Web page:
This advice column originally appeared in the Times Union on Sunday, November 8, 2020.
I decided to dive into decluttering, organizing, and deep cleaning my guest room/craft room/catch-all room last week, and it has made my house feel even crazier than it was before! I am knee-deep in everything, and there are piles everywhere. There is a lot in here that belongs to other people in my house, so I have a pile for each person. Additionally, I have the usual keep, toss, and donate piles, and I am trying to sort what I am keeping into categories. In short, there are piles EVERYWHERE.
Sheesh, decluttering feels like a lot of work and added aggravation. Part of me regrets even starting this project. I'm beginning to think the clutter was preferable to this mess. Do you have any tips to make this process feel less overwhelming?
Feeling Crazed in California
You are experiencing what I have termed temporary chaos, a phase of decluttering projects that is unavoidable. Temporary chaos can be a deterrent to both starting and finishing a decluttering project. How can we set ourselves up for success when temporary chaos makes our project feel so daunting?
What causes temporary chaos? A space becomes cluttered and disorganized because items have become co-mingled: imagine a single drawer full of papers, old art projects, miscellaneous cords, nail polish, store loyalty cards, random jewelry, a dog leash, and two mismatched socks. Decluttering is the process of sorting many co-mingled collections to create an organized space - one where all like items are stored together. When you declutter, you empty the co-mingled space and categorize the contents. This is when temporary chaos ensues. It can look and feel exhausting but don't throw in the towel just yet!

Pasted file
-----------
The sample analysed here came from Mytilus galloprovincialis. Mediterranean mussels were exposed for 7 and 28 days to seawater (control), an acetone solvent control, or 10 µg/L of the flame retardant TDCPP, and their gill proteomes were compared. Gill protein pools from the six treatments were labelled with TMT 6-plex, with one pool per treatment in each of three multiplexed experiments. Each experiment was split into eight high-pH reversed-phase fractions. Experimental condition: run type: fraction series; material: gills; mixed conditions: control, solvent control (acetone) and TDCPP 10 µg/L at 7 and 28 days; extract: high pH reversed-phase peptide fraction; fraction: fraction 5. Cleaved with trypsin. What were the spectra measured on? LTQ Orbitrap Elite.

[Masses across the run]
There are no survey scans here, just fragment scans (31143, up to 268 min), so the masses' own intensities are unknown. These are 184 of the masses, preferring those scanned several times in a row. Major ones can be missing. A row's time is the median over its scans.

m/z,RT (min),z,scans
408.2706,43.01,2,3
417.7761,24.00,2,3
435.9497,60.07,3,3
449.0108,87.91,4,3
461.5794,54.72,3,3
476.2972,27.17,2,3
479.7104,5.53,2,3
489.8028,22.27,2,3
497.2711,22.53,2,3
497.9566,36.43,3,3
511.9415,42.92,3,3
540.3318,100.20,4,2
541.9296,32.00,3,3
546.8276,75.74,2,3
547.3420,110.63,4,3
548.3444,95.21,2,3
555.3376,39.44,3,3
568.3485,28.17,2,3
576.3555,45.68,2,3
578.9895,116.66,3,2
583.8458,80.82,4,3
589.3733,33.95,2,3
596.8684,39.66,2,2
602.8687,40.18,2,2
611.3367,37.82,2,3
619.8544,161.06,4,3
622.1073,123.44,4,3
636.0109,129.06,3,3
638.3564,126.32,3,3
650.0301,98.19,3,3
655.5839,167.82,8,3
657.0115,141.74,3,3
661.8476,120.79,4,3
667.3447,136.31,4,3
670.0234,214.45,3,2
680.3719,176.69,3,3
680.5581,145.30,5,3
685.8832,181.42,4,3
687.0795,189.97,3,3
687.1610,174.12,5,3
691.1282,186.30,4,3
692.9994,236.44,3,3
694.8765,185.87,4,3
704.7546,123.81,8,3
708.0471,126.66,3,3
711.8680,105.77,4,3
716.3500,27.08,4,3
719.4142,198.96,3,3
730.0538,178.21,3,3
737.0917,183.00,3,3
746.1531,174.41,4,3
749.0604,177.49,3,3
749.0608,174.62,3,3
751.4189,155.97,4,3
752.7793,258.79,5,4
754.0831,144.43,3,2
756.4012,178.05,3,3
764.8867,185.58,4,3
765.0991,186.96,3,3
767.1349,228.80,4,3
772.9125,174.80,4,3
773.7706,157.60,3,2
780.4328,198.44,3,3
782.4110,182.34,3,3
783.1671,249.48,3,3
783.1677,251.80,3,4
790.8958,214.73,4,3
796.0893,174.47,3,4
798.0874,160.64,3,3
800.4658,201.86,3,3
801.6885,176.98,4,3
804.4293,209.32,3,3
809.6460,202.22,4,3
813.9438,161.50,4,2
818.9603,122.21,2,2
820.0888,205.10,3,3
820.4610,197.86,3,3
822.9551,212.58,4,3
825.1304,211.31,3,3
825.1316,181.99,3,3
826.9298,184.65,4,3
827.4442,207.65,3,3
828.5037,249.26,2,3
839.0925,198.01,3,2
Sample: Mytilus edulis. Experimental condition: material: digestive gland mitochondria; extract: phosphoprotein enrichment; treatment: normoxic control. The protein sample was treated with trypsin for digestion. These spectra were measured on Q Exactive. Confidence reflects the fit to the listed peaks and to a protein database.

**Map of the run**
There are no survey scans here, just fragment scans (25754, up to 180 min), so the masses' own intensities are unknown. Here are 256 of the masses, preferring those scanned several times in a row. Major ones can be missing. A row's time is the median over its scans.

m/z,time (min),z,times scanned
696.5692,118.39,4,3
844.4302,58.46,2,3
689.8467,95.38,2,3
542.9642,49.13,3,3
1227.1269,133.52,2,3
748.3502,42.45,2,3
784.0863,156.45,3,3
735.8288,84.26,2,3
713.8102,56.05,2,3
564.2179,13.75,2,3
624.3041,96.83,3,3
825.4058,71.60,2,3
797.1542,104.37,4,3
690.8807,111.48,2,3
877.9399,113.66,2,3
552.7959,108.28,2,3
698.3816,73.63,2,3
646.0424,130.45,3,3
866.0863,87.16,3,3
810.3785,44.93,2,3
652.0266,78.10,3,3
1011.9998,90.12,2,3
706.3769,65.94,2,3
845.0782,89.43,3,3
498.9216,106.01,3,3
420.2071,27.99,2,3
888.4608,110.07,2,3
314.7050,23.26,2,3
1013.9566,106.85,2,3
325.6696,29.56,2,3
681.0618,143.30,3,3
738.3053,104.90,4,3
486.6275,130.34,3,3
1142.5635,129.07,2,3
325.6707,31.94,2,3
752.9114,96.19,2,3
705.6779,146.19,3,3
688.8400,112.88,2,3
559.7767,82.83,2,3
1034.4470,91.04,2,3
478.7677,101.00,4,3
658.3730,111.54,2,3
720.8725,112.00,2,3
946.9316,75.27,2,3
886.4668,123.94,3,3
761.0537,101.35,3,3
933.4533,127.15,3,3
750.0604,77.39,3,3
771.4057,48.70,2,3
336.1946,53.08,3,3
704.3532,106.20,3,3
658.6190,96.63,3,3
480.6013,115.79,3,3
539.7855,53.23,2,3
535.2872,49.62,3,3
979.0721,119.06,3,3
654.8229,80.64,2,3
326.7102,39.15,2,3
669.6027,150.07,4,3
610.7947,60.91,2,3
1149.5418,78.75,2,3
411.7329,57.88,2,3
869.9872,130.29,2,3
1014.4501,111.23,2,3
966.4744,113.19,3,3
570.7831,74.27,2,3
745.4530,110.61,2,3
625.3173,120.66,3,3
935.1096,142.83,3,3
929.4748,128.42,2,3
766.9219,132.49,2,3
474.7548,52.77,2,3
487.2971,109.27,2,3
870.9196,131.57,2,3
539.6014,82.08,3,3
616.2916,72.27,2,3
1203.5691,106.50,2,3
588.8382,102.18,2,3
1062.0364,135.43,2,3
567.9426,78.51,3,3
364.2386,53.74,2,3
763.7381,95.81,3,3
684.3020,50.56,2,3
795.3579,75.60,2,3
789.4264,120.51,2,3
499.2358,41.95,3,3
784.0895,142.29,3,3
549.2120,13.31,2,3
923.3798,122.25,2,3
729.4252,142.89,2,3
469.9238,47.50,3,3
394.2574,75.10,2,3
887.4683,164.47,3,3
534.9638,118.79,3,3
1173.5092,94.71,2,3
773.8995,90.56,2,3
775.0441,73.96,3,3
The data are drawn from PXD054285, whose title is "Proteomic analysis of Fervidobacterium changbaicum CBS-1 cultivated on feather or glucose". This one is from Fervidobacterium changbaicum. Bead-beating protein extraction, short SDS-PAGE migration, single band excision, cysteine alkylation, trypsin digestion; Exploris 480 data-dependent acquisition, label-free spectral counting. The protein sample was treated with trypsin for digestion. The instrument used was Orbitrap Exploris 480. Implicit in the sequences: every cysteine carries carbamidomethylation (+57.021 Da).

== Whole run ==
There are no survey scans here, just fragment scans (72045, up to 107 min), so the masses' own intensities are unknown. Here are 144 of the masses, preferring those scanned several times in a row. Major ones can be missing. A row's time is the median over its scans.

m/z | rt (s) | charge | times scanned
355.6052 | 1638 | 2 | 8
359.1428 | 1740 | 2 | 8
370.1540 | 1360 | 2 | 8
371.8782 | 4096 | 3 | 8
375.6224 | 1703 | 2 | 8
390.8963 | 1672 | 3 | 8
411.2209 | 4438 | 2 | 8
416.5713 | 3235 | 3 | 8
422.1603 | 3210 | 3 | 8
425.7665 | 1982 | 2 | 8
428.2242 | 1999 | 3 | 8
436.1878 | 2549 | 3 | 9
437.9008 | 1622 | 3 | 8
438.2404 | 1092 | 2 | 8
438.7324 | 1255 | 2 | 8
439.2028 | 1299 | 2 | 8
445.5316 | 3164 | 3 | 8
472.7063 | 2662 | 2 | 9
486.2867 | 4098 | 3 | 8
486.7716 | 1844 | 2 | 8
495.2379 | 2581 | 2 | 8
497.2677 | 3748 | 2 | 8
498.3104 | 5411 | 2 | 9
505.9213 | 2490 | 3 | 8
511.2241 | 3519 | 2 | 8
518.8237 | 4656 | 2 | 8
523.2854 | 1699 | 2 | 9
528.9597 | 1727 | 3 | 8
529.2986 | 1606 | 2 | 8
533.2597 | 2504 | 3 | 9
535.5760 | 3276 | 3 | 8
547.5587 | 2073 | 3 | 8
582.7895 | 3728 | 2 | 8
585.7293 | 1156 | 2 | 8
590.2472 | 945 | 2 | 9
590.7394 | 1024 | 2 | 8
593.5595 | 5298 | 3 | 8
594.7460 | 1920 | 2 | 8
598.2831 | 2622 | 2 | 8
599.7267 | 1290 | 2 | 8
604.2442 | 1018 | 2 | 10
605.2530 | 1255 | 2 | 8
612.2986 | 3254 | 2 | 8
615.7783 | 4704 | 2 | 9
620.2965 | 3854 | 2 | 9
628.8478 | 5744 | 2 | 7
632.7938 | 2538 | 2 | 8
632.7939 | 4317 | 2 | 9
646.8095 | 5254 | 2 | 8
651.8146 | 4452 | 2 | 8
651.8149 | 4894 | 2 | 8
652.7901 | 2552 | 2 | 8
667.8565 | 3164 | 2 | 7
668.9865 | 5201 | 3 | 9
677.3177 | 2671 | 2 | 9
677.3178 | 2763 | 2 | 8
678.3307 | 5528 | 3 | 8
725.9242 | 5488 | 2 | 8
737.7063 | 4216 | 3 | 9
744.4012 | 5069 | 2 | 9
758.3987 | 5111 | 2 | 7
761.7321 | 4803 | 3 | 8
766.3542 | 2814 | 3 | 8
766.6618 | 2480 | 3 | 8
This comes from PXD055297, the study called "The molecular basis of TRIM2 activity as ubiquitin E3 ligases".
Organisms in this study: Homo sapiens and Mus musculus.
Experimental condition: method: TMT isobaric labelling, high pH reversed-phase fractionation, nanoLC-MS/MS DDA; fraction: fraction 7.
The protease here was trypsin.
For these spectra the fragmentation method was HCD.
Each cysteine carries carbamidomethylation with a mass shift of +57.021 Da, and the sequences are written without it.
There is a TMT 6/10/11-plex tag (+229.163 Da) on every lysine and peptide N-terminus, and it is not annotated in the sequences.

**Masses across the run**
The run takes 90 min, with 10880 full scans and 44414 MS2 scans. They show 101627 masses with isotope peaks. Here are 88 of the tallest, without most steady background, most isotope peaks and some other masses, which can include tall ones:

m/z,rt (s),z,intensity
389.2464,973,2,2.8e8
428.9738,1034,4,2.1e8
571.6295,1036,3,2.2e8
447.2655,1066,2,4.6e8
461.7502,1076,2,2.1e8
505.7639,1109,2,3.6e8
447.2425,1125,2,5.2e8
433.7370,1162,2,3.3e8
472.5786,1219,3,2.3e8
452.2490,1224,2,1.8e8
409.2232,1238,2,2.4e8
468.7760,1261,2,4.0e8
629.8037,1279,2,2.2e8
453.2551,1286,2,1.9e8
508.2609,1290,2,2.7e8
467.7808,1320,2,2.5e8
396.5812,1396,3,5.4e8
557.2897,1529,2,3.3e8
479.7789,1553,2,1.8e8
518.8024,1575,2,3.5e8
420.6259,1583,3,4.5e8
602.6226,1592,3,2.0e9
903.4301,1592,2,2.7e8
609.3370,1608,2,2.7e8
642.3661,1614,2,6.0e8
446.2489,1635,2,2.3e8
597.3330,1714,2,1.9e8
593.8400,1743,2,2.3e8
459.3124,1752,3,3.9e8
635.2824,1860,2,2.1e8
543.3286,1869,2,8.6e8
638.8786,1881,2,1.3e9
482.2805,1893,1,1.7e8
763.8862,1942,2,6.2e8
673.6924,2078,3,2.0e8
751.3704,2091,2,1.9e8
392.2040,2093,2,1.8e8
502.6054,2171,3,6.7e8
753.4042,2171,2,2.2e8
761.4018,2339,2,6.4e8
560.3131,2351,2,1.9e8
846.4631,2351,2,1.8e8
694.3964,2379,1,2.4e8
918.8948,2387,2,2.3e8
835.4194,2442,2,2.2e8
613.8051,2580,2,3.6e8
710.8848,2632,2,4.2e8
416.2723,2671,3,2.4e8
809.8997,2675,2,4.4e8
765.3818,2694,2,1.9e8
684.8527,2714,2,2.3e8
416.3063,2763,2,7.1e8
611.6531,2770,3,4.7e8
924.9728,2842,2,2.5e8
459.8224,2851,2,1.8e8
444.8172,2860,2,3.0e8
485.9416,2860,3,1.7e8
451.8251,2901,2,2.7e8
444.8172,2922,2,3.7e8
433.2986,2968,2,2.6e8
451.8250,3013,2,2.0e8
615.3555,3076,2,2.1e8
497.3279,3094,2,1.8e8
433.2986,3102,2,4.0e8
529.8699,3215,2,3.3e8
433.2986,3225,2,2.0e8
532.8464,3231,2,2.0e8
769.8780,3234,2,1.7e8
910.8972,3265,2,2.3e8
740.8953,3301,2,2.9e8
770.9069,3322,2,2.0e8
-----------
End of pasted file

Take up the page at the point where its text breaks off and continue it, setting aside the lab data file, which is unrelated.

Here are some tips to make the process less stressful:
Plan for Temporary Chaos: The two biggest mistakes I see at the beginning of a decluttering project are underestimating how much time the project will take and not planning for the inevitable temporary chaos. Simply expecting that the space will look and feel worse before it looks and feels better can be helpful. And remember, you don't need to tackle an entire room all at once. Consider breaking the project into smaller chunks, and the resulting temporary chaos will be more manageable.
Remove Items Quickly: Items that are being tossed or donated or that belong in other rooms should be removed in a timely fashion as you declutter. Remove all trash daily. Ask your family members to sort and remove their piles each day as well. Commit to dropping off donations frequently. If items belong in other rooms, utilize a laundry basket to shuttle items back to where they belong at the end of each decluttering session. The quicker you can reduce the volume of stuff inhabiting the space you are working in, the less chaotic it will feel.
Keep Sorting Categories General: Resist the urge to create too many categories when you begin sorting; instead, start with broad categories. For example, if you have a lot of items that belong in the bathroom, sort them into one "bathroom" pile instead of individual piles of sub-categories like "cosmetics," "first aid," "nail care," "extra toothbrushes and toothpaste," and "travel toiletries." It will be easier and more efficient to determine sub-categories and proper storage when you know exactly how much you have of each item.
Commit to Making Decisions: Not sure where to put something or what category it belongs in? Just make a decision and move on, even if it might not ultimately be where the item ends up. Indecision prolongs the temporary chaos phase.
Take Pictures: It is important to remember to take a picture before you begin and at the end of each day. It can be hard to see progress through temporary chaos, but many clients find this photographic record motivating and validating.
Keep Moving Forward: The only way to deal with temporary chaos is to commit to keep moving forward. Spending as little as 10 minutes a day working on the space even when you feel paralyzed by the chaos will make a huge difference. When you complete the process, you will be left with an organized space, free of chaos and excess, a space that you love. And right now, it's never been more important to create these spaces in our homes.
Jes Marcy, of Poestenkill, is a professional organizer, clutter coach and space consultant. Send her your home organization questions to PrioritizeYourSanity@gmail.com.